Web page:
Dare I call myself Spanish for living in Spain for 3 months… no. But the feeling I had walking out that theater was nothing less than Spanish patriotism… Olay!

 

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Life of an American in Australia

“You got out of America just in time didn’t ya?” Speculates strangers in a cafe, referring to the recent appointment of President Donald Trump. I was amazed how blunt Aussies can be when discussing politics. In Australia, it is compulsory by law to enroll and vote in federal elections; everyone in Australia has an opinion and wants to know your opinion. At first I was taken aback- but I came to appreciate how much everyone cares about politics, as they are forced to be informed. Whereas in America, an alarming amount of citizens believe politics to be rubbish.

Politics are not all that locals care about; Australians thrive off of a good coffee or dessert. One of my favorite aspects of Australia would have to be the strong and smooth java. Every cup of coffee is specifically pressed to your order – no pots of coffee sitting on a burner all day. I love strong coffee, so a long black (a double-shot of espresso served over hot water) can always suit my taste. However, if I’m craving a something a little sweet I recently discovered the piccolo (an espresso shot topped with warm, silky cream). But, if I have a particularly strong sweet craving I can always find a yummy dessert at any cafe or restaurant on any corner. Many places here use Nutella, the nutty rich dessert spread, in an array of their desserts. A few friends and I recently went to a restaurant, Tella Balls, for a Nutella milkshake topped with a tellaball (donut ball filled with Nutella). I was in my happy place; the chocolatey excursion was well worth the food coma we experienced later in the night. We also found a new love for the scrumptious Australian cookie, Tim Tam. Tim Tams come in many different flavors, ranging from white chocolate, creamy caramel, and mint gelato; my personal favorite are the double coated Tim Tams. We recently heard Tim Tams are coming to The States in select Target retailers, so we wont have to fill our suitcases with our favorite flavors on our way home.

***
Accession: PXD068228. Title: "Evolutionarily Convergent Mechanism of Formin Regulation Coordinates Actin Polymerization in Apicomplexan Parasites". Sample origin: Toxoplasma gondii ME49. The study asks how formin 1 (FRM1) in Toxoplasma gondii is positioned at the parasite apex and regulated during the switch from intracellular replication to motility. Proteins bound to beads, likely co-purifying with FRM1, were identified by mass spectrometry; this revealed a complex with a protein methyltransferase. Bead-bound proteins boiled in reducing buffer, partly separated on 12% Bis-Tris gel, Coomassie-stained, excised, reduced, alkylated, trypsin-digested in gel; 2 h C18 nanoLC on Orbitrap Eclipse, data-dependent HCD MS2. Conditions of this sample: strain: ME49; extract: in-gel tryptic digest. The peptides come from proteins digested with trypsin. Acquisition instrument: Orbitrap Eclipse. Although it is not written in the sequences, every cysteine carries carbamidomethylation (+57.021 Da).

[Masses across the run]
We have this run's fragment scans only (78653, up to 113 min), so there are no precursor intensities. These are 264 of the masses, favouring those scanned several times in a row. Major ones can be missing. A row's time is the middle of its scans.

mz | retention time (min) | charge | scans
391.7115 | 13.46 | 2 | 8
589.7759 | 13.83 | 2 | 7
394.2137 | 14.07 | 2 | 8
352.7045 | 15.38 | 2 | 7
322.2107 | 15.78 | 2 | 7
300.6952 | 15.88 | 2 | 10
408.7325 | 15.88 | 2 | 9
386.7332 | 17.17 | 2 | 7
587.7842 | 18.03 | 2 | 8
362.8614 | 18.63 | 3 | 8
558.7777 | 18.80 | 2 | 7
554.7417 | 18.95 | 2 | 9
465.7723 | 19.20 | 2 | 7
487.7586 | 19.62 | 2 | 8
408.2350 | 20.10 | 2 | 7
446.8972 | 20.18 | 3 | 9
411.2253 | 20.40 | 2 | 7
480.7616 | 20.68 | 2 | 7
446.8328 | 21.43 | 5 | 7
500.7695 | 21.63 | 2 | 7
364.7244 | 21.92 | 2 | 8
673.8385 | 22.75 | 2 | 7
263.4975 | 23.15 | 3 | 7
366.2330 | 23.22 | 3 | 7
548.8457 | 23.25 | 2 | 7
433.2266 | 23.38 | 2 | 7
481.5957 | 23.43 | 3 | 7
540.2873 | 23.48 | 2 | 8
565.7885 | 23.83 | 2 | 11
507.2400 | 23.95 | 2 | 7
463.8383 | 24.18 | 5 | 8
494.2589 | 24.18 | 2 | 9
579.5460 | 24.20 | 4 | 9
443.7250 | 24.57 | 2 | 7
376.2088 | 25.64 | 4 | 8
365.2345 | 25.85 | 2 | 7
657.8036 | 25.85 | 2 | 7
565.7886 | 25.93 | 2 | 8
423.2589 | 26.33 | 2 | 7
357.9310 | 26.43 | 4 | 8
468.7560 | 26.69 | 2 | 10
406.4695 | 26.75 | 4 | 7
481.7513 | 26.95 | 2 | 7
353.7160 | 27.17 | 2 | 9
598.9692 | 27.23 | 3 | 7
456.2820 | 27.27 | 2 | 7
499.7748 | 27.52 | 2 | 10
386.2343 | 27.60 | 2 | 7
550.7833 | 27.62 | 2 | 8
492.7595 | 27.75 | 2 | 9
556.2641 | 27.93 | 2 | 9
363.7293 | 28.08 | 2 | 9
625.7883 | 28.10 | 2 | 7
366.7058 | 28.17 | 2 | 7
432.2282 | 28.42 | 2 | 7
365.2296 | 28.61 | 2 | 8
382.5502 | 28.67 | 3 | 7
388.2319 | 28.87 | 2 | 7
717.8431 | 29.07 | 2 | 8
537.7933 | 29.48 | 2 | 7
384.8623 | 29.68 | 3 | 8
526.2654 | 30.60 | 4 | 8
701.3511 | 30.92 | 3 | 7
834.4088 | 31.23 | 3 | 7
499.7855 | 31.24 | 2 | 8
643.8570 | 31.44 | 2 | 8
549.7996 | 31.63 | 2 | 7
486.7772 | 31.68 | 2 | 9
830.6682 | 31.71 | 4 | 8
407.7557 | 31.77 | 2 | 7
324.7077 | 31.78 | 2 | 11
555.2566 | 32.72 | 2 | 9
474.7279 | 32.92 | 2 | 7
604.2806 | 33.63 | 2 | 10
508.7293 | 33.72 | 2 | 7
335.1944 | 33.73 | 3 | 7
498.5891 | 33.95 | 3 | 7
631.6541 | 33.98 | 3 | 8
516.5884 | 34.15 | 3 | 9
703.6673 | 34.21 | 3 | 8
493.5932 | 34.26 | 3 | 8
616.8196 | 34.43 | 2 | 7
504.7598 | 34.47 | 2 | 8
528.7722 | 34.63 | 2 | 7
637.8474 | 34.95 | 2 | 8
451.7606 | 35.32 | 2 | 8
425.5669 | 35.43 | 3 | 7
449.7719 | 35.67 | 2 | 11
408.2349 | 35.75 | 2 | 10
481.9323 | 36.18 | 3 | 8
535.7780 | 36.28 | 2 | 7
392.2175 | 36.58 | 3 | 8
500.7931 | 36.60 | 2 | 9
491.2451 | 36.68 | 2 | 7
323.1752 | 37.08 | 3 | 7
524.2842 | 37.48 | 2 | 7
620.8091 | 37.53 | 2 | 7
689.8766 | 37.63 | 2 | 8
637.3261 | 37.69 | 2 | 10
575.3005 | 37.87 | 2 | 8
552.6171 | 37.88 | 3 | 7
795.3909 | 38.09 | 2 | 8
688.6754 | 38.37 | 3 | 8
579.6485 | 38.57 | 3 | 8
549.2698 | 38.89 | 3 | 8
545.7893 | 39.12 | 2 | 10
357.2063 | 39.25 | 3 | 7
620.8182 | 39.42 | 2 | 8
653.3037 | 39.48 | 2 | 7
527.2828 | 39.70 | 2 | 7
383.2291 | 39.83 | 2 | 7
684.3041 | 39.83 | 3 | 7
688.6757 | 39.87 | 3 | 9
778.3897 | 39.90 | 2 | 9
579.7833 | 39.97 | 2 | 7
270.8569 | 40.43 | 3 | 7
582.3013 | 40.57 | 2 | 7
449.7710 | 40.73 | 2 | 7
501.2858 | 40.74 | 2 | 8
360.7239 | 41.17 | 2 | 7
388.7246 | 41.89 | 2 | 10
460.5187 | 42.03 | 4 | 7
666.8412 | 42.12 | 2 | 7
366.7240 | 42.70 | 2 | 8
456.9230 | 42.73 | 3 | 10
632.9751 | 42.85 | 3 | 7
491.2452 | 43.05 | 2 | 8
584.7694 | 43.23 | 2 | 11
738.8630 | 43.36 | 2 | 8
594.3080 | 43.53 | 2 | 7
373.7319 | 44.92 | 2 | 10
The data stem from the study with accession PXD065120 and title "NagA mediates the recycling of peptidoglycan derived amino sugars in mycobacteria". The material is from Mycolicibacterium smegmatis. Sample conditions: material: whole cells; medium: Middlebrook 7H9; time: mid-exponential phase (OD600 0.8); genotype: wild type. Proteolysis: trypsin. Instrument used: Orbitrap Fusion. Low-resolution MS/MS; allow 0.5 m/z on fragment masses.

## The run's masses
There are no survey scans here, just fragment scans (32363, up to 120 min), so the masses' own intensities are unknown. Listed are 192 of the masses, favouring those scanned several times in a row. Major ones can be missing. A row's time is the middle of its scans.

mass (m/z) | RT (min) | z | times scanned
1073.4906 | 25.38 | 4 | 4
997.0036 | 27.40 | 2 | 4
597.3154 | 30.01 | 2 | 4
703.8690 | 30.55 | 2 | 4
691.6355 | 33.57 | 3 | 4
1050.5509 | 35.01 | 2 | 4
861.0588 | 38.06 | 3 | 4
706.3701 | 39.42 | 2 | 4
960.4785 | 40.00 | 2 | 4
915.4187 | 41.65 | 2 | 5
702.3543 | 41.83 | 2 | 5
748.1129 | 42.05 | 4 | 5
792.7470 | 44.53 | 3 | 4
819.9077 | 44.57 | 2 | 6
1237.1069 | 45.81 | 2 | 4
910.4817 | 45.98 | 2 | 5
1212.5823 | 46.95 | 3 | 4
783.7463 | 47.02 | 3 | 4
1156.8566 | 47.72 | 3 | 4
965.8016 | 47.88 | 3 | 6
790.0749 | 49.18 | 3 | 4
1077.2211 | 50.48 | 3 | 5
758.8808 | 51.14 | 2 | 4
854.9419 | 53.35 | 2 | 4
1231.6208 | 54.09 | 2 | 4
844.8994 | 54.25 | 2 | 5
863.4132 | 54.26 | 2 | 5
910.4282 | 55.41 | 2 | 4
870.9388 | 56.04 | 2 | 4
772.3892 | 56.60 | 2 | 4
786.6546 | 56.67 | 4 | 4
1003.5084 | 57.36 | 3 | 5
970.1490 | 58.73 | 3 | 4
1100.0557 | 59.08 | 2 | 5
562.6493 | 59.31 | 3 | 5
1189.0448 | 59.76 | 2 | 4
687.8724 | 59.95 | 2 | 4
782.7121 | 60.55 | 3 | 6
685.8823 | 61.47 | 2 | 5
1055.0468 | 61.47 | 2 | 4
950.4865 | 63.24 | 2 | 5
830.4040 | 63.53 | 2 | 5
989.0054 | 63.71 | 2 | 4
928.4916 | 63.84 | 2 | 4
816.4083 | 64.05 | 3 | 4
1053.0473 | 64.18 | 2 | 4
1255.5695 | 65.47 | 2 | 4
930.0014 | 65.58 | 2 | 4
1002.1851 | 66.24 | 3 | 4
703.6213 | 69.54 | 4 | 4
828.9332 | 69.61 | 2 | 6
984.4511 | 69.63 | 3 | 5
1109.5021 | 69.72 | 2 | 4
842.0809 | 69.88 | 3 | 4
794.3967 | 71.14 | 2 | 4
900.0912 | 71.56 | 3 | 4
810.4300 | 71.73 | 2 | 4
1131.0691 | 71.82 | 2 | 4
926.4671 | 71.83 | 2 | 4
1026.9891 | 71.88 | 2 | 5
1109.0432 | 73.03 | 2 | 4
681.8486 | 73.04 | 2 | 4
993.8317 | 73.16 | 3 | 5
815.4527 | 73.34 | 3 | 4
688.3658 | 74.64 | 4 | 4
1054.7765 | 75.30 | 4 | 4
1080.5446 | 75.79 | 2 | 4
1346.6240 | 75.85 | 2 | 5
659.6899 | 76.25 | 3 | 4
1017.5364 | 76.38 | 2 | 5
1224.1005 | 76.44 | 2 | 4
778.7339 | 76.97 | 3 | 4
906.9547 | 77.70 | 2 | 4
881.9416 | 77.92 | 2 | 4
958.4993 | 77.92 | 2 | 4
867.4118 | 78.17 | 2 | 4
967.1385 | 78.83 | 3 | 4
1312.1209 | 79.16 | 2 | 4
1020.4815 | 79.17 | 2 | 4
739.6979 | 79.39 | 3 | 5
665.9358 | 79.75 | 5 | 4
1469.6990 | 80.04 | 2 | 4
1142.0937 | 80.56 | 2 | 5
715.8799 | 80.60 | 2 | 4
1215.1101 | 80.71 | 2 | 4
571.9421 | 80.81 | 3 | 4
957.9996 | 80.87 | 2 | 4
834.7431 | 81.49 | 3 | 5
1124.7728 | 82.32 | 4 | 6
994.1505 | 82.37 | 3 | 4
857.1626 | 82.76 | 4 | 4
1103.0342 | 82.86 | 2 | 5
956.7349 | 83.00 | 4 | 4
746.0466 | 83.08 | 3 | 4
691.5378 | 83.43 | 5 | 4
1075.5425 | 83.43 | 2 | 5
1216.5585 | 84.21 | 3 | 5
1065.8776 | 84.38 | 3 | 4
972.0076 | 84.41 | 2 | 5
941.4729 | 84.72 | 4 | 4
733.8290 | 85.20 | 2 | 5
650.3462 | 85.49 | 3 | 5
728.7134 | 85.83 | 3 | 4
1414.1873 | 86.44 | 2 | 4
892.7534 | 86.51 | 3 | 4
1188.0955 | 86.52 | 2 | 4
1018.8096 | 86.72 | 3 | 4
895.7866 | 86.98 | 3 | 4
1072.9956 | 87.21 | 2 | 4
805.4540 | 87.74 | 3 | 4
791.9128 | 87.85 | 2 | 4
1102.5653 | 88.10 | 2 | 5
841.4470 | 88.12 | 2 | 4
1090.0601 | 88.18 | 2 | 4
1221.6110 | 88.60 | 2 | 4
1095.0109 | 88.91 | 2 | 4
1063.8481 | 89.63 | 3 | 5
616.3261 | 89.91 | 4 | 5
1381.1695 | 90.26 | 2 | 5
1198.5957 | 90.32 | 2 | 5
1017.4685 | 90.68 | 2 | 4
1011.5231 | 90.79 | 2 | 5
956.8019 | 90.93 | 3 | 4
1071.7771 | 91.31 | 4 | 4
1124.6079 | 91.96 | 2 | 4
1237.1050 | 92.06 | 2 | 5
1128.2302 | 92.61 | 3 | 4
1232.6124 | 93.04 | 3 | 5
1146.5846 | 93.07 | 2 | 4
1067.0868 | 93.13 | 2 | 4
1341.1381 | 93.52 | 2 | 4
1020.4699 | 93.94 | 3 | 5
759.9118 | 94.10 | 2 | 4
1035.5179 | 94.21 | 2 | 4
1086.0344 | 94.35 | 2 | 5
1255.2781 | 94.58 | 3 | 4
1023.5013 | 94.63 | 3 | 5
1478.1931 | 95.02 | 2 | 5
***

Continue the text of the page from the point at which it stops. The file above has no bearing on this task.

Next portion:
Another aspect of Australian culture I have come to love is the Aussie slang. For some reason, Australians like to abbreviate everything – and when I say everything, I mean EVERYTHING. Here are a few abbreviations and slang I’ve picked up on thus far:

  • Brekkie – breakfast
  • Maccas – McDonalds
  • Straya – Australia
  • Tradie – tradesman
  • Heaps – a lot of
  • No worries! – no problem (in response to ‘thank you’)
  • Sheila – a woman

Lastly, my classes and academics are very different from my classes back in Oswego. In Australia, everything is very laid back. My roommates and I joke that we are nervous to go back to class in The States because of the work load we experience back home. Don’t get me wrong, we still have work and exams here but there is a lot less busy work. My classes are composed of weekly discussions that are to be completed online before class, a midterm and a final exam. I was shocked when I found out my midterm and final exam in my international economics class are both online exams. Sometimes I feel as though I am behind on work, even though I am not, just because I am so used to being busy with homework in the Penfield Library every day.